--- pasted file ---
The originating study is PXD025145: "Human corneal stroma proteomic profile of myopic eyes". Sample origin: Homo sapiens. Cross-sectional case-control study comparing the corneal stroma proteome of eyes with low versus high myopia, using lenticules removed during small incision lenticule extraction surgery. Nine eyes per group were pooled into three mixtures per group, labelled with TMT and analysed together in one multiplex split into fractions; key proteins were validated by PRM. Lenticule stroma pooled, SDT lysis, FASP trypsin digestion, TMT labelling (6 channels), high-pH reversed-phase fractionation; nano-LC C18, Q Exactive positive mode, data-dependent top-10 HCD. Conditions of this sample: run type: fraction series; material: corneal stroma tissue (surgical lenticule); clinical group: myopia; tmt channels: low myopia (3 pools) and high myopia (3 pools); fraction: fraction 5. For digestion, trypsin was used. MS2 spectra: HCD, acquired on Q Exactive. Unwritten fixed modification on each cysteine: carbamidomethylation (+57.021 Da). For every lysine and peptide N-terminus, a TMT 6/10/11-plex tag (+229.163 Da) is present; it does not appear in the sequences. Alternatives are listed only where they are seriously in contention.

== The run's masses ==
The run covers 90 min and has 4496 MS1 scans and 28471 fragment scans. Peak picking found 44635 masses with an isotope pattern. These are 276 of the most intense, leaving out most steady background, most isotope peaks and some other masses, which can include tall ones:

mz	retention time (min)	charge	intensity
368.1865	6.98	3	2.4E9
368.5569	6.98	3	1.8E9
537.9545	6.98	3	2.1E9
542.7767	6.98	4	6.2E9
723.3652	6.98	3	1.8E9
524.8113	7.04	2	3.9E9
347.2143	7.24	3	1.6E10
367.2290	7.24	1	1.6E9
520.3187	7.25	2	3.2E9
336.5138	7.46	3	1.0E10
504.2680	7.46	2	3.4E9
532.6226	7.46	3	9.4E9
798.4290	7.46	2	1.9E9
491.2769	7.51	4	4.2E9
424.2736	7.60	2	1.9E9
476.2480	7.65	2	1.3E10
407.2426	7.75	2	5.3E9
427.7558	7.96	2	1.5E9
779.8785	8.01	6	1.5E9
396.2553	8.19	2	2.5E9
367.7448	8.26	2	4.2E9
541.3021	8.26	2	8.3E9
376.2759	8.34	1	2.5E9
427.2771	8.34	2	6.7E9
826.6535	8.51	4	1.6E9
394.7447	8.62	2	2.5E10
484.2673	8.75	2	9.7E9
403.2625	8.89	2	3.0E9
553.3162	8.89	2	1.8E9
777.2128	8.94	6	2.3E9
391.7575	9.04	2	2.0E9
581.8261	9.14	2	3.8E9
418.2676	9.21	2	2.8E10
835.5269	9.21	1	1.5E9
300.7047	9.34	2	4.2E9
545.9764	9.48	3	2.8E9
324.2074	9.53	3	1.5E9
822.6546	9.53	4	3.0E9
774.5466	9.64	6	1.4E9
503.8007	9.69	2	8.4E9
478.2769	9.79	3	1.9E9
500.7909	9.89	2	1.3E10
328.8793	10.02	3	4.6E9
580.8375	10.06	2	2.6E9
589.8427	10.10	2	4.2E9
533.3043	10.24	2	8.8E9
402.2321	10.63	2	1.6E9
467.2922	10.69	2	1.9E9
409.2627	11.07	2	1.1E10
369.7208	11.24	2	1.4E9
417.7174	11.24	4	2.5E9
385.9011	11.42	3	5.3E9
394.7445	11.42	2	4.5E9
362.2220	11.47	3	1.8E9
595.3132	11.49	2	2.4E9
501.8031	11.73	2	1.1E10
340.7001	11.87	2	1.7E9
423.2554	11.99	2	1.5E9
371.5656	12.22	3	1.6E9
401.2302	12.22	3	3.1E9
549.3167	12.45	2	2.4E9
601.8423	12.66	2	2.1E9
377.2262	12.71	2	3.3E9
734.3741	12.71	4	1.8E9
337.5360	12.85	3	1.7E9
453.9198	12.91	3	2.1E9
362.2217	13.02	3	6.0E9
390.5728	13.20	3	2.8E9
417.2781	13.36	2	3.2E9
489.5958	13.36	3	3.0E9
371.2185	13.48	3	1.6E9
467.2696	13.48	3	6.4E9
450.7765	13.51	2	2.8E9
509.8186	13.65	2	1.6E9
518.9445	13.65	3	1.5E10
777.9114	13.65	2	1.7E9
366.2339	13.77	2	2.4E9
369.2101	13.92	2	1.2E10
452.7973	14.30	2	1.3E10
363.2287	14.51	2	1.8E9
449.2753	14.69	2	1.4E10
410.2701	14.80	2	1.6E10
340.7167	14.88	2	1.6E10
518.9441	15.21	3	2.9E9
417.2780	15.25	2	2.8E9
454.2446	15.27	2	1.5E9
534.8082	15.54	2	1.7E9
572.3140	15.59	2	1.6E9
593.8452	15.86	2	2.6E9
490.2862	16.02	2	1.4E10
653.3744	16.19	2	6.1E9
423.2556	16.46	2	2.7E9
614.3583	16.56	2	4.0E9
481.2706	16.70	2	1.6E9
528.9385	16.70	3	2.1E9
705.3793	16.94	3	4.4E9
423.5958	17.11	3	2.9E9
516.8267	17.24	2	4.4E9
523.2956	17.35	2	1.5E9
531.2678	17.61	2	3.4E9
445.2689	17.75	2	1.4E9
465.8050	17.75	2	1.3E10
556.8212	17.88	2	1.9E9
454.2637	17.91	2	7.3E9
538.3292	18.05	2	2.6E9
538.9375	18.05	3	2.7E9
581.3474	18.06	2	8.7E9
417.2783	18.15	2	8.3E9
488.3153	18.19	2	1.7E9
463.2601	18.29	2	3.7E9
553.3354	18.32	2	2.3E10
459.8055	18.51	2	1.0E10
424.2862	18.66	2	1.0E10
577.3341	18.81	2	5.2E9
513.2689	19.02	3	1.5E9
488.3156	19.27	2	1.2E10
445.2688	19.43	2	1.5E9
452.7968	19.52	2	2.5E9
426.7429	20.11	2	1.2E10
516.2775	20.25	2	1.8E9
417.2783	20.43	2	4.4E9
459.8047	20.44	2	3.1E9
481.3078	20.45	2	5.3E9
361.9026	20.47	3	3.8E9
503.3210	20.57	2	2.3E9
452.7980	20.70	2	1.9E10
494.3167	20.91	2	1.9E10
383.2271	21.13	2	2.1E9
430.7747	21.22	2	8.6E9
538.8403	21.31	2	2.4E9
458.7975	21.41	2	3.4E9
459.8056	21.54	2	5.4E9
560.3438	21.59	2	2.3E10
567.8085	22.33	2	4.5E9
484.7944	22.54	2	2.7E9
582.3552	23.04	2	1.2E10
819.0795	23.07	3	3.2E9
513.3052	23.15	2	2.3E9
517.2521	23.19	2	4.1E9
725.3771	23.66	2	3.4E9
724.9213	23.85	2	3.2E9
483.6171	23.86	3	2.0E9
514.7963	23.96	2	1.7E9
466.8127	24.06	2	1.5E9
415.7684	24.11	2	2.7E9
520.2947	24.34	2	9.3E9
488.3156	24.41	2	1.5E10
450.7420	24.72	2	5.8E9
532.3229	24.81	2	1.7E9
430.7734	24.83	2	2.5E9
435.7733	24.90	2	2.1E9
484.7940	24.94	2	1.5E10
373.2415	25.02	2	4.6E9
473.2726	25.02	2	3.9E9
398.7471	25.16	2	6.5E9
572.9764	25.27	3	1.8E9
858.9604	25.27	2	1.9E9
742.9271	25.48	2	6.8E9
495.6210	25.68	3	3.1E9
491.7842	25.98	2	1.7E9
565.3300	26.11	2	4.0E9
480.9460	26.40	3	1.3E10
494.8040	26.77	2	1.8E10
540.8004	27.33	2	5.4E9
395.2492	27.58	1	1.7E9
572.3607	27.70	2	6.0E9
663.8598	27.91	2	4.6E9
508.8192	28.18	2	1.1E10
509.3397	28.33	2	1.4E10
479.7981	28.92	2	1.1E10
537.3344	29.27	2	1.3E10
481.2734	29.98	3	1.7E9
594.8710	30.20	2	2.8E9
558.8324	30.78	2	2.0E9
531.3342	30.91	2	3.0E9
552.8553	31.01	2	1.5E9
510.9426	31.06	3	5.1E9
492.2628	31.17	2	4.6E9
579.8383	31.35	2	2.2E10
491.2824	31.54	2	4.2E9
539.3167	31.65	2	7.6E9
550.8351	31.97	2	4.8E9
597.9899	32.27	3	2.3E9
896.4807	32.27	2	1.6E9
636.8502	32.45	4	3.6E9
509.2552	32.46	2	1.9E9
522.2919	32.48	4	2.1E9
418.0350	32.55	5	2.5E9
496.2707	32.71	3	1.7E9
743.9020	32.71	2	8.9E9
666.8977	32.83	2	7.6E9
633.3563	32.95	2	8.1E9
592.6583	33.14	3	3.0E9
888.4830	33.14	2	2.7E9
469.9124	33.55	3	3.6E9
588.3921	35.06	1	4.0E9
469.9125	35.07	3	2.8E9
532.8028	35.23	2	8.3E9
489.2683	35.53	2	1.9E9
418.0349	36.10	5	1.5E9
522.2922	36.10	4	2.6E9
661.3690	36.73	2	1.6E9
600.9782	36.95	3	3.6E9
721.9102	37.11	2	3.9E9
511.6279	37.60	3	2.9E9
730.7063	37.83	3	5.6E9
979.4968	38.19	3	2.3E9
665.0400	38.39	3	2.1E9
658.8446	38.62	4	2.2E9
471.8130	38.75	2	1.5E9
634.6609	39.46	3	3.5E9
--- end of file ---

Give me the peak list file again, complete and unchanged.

The originating study is PXD025145: "Human corneal stroma proteomic profile of myopic eyes". Sample origin: Homo sapiens. Cross-sectional case-control study comparing the corneal stroma proteome of eyes with low versus high myopia, using lenticules removed during small incision lenticule extraction surgery. Nine eyes per group were pooled into three mixtures per group, labelled with TMT and analysed together in one multiplex split into fractions; key proteins were validated by PRM. Lenticule stroma pooled, SDT lysis, FASP trypsin digestion, TMT labelling (6 channels), high-pH reversed-phase fractionation; nano-LC C18, Q Exactive positive mode, data-dependent top-10 HCD. Conditions of this sample: run type: fraction series; material: corneal stroma tissue (surgical lenticule); clinical group: myopia; tmt channels: low myopia (3 pools) and high myopia (3 pools); fraction: fraction 5. For digestion, trypsin was used. MS2 spectra: HCD, acquired on Q Exactive. Unwritten fixed modification on each cysteine: carbamidomethylation (+57.021 Da). For every lysine and peptide N-terminus, a TMT 6/10/11-plex tag (+229.163 Da) is present; it does not appear in the sequences. Alternatives are listed only where they are seriously in contention.

== The run's masses ==
The run covers 90 min and has 4496 MS1 scans and 28471 fragment scans. Peak picking found 44635 masses with an isotope pattern. These are 276 of the most intense, leaving out most steady background, most isotope peaks and some other masses, which can include tall ones:

mz	retention time (min)	charge	intensity
368.1865	6.98	3	2.4E9
368.5569	6.98	3	1.8E9
537.9545	6.98	3	2.1E9
542.7767	6.98	4	6.2E9
723.3652	6.98	3	1.8E9
524.8113	7.04	2	3.9E9
347.2143	7.24	3	1.6E10
367.2290	7.24	1	1.6E9
520.3187	7.25	2	3.2E9
336.5138	7.46	3	1.0E10
504.2680	7.46	2	3.4E9
532.6226	7.46	3	9.4E9
798.4290	7.46	2	1.9E9
491.2769	7.51	4	4.2E9
424.2736	7.60	2	1.9E9
476.2480	7.65	2	1.3E10
407.2426	7.75	2	5.3E9
427.7558	7.96	2	1.5E9
779.8785	8.01	6	1.5E9
396.2553	8.19	2	2.5E9
367.7448	8.26	2	4.2E9
541.3021	8.26	2	8.3E9
376.2759	8.34	1	2.5E9
427.2771	8.34	2	6.7E9
826.6535	8.51	4	1.6E9
394.7447	8.62	2	2.5E10
484.2673	8.75	2	9.7E9
403.2625	8.89	2	3.0E9
553.3162	8.89	2	1.8E9
777.2128	8.94	6	2.3E9
391.7575	9.04	2	2.0E9
581.8261	9.14	2	3.8E9
418.2676	9.21	2	2.8E10
835.5269	9.21	1	1.5E9
300.7047	9.34	2	4.2E9
545.9764	9.48	3	2.8E9
324.2074	9.53	3	1.5E9
822.6546	9.53	4	3.0E9
774.5466	9.64	6	1.4E9
503.8007	9.69	2	8.4E9
478.2769	9.79	3	1.9E9
500.7909	9.89	2	1.3E10
328.8793	10.02	3	4.6E9
580.8375	10.06	2	2.6E9
589.8427	10.10	2	4.2E9
533.3043	10.24	2	8.8E9
402.2321	10.63	2	1.6E9
467.2922	10.69	2	1.9E9
409.2627	11.07	2	1.1E10
369.7208	11.24	2	1.4E9
417.7174	11.24	4	2.5E9
385.9011	11.42	3	5.3E9
394.7445	11.42	2	4.5E9
362.2220	11.47	3	1.8E9
595.3132	11.49	2	2.4E9
501.8031	11.73	2	1.1E10
340.7001	11.87	2	1.7E9
423.2554	11.99	2	1.5E9
371.5656	12.22	3	1.6E9
401.2302	12.22	3	3.1E9
549.3167	12.45	2	2.4E9
601.8423	12.66	2	2.1E9
377.2262	12.71	2	3.3E9
734.3741	12.71	4	1.8E9
337.5360	12.85	3	1.7E9
453.9198	12.91	3	2.1E9
362.2217	13.02	3	6.0E9
390.5728	13.20	3	2.8E9
417.2781	13.36	2	3.2E9
489.5958	13.36	3	3.0E9
371.2185	13.48	3	1.6E9
467.2696	13.48	3	6.4E9
450.7765	13.51	2	2.8E9
509.8186	13.65	2	1.6E9
518.9445	13.65	3	1.5E10
777.9114	13.65	2	1.7E9
366.2339	13.77	2	2.4E9
369.2101	13.92	2	1.2E10
452.7973	14.30	2	1.3E10
363.2287	14.51	2	1.8E9
449.2753	14.69	2	1.4E10
410.2701	14.80	2	1.6E10
340.7167	14.88	2	1.6E10
518.9441	15.21	3	2.9E9
417.2780	15.25	2	2.8E9
454.2446	15.27	2	1.5E9
534.8082	15.54	2	1.7E9
572.3140	15.59	2	1.6E9
593.8452	15.86	2	2.6E9
490.2862	16.02	2	1.4E10
653.3744	16.19	2	6.1E9
423.2556	16.46	2	2.7E9
614.3583	16.56	2	4.0E9
481.2706	16.70	2	1.6E9
528.9385	16.70	3	2.1E9
705.3793	16.94	3	4.4E9
423.5958	17.11	3	2.9E9
516.8267	17.24	2	4.4E9
523.2956	17.35	2	1.5E9
531.2678	17.61	2	3.4E9
445.2689	17.75	2	1.4E9
465.8050	17.75	2	1.3E10
556.8212	17.88	2	1.9E9
454.2637	17.91	2	7.3E9
538.3292	18.05	2	2.6E9
538.9375	18.05	3	2.7E9
581.3474	18.06	2	8.7E9
417.2783	18.15	2	8.3E9
488.3153	18.19	2	1.7E9
463.2601	18.29	2	3.7E9
553.3354	18.32	2	2.3E10
459.8055	18.51	2	1.0E10
424.2862	18.66	2	1.0E10
577.3341	18.81	2	5.2E9
513.2689	19.02	3	1.5E9
488.3156	19.27	2	1.2E10
445.2688	19.43	2	1.5E9
452.7968	19.52	2	2.5E9
426.7429	20.11	2	1.2E10
516.2775	20.25	2	1.8E9
417.2783	20.43	2	4.4E9
459.8047	20.44	2	3.1E9
481.3078	20.45	2	5.3E9
361.9026	20.47	3	3.8E9
503.3210	20.57	2	2.3E9
452.7980	20.70	2	1.9E10
494.3167	20.91	2	1.9E10
383.2271	21.13	2	2.1E9
430.7747	21.22	2	8.6E9
538.8403	21.31	2	2.4E9
458.7975	21.41	2	3.4E9
459.8056	21.54	2	5.4E9
560.3438	21.59	2	2.3E10
567.8085	22.33	2	4.5E9
484.7944	22.54	2	2.7E9
582.3552	23.04	2	1.2E10
819.0795	23.07	3	3.2E9
513.3052	23.15	2	2.3E9
517.2521	23.19	2	4.1E9
725.3771	23.66	2	3.4E9
724.9213	23.85	2	3.2E9
483.6171	23.86	3	2.0E9
514.7963	23.96	2	1.7E9
466.8127	24.06	2	1.5E9
415.7684	24.11	2	2.7E9
520.2947	24.34	2	9.3E9
488.3156	24.41	2	1.5E10
450.7420	24.72	2	5.8E9
532.3229	24.81	2	1.7E9
430.7734	24.83	2	2.5E9
435.7733	24.90	2	2.1E9
484.7940	24.94	2	1.5E10
373.2415	25.02	2	4.6E9
473.2726	25.02	2	3.9E9
398.7471	25.16	2	6.5E9
572.9764	25.27	3	1.8E9
858.9604	25.27	2	1.9E9
742.9271	25.48	2	6.8E9
495.6210	25.68	3	3.1E9
491.7842	25.98	2	1.7E9
565.3300	26.11	2	4.0E9
480.9460	26.40	3	1.3E10
494.8040	26.77	2	1.8E10
540.8004	27.33	2	5.4E9
395.2492	27.58	1	1.7E9
572.3607	27.70	2	6.0E9
663.8598	27.91	2	4.6E9
508.8192	28.18	2	1.1E10
509.3397	28.33	2	1.4E10
479.7981	28.92	2	1.1E10
537.3344	29.27	2	1.3E10
481.2734	29.98	3	1.7E9
594.8710	30.20	2	2.8E9
558.8324	30.78	2	2.0E9
531.3342	30.91	2	3.0E9
552.8553	31.01	2	1.5E9
510.9426	31.06	3	5.1E9
492.2628	31.17	2	4.6E9
579.8383	31.35	2	2.2E10
491.2824	31.54	2	4.2E9
539.3167	31.65	2	7.6E9
550.8351	31.97	2	4.8E9
597.9899	32.27	3	2.3E9
896.4807	32.27	2	1.6E9
636.8502	32.45	4	3.6E9
509.2552	32.46	2	1.9E9
522.2919	32.48	4	2.1E9
418.0350	32.55	5	2.5E9
496.2707	32.71	3	1.7E9
743.9020	32.71	2	8.9E9
666.8977	32.83	2	7.6E9
633.3563	32.95	2	8.1E9
592.6583	33.14	3	3.0E9
888.4830	33.14	2	2.7E9
469.9124	33.55	3	3.6E9
588.3921	35.06	1	4.0E9
469.9125	35.07	3	2.8E9
532.8028	35.23	2	8.3E9
489.2683	35.53	2	1.9E9
418.0349	36.10	5	1.5E9
522.2922	36.10	4	2.6E9
661.3690	36.73	2	1.6E9
600.9782	36.95	3	3.6E9
721.9102	37.11	2	3.9E9
511.6279	37.60	3	2.9E9
730.7063	37.83	3	5.6E9
979.4968	38.19	3	2.3E9
665.0400	38.39	3	2.1E9
658.8446	38.62	4	2.2E9
471.8130	38.75	2	1.5E9
634.6609	39.46	3	3.5E9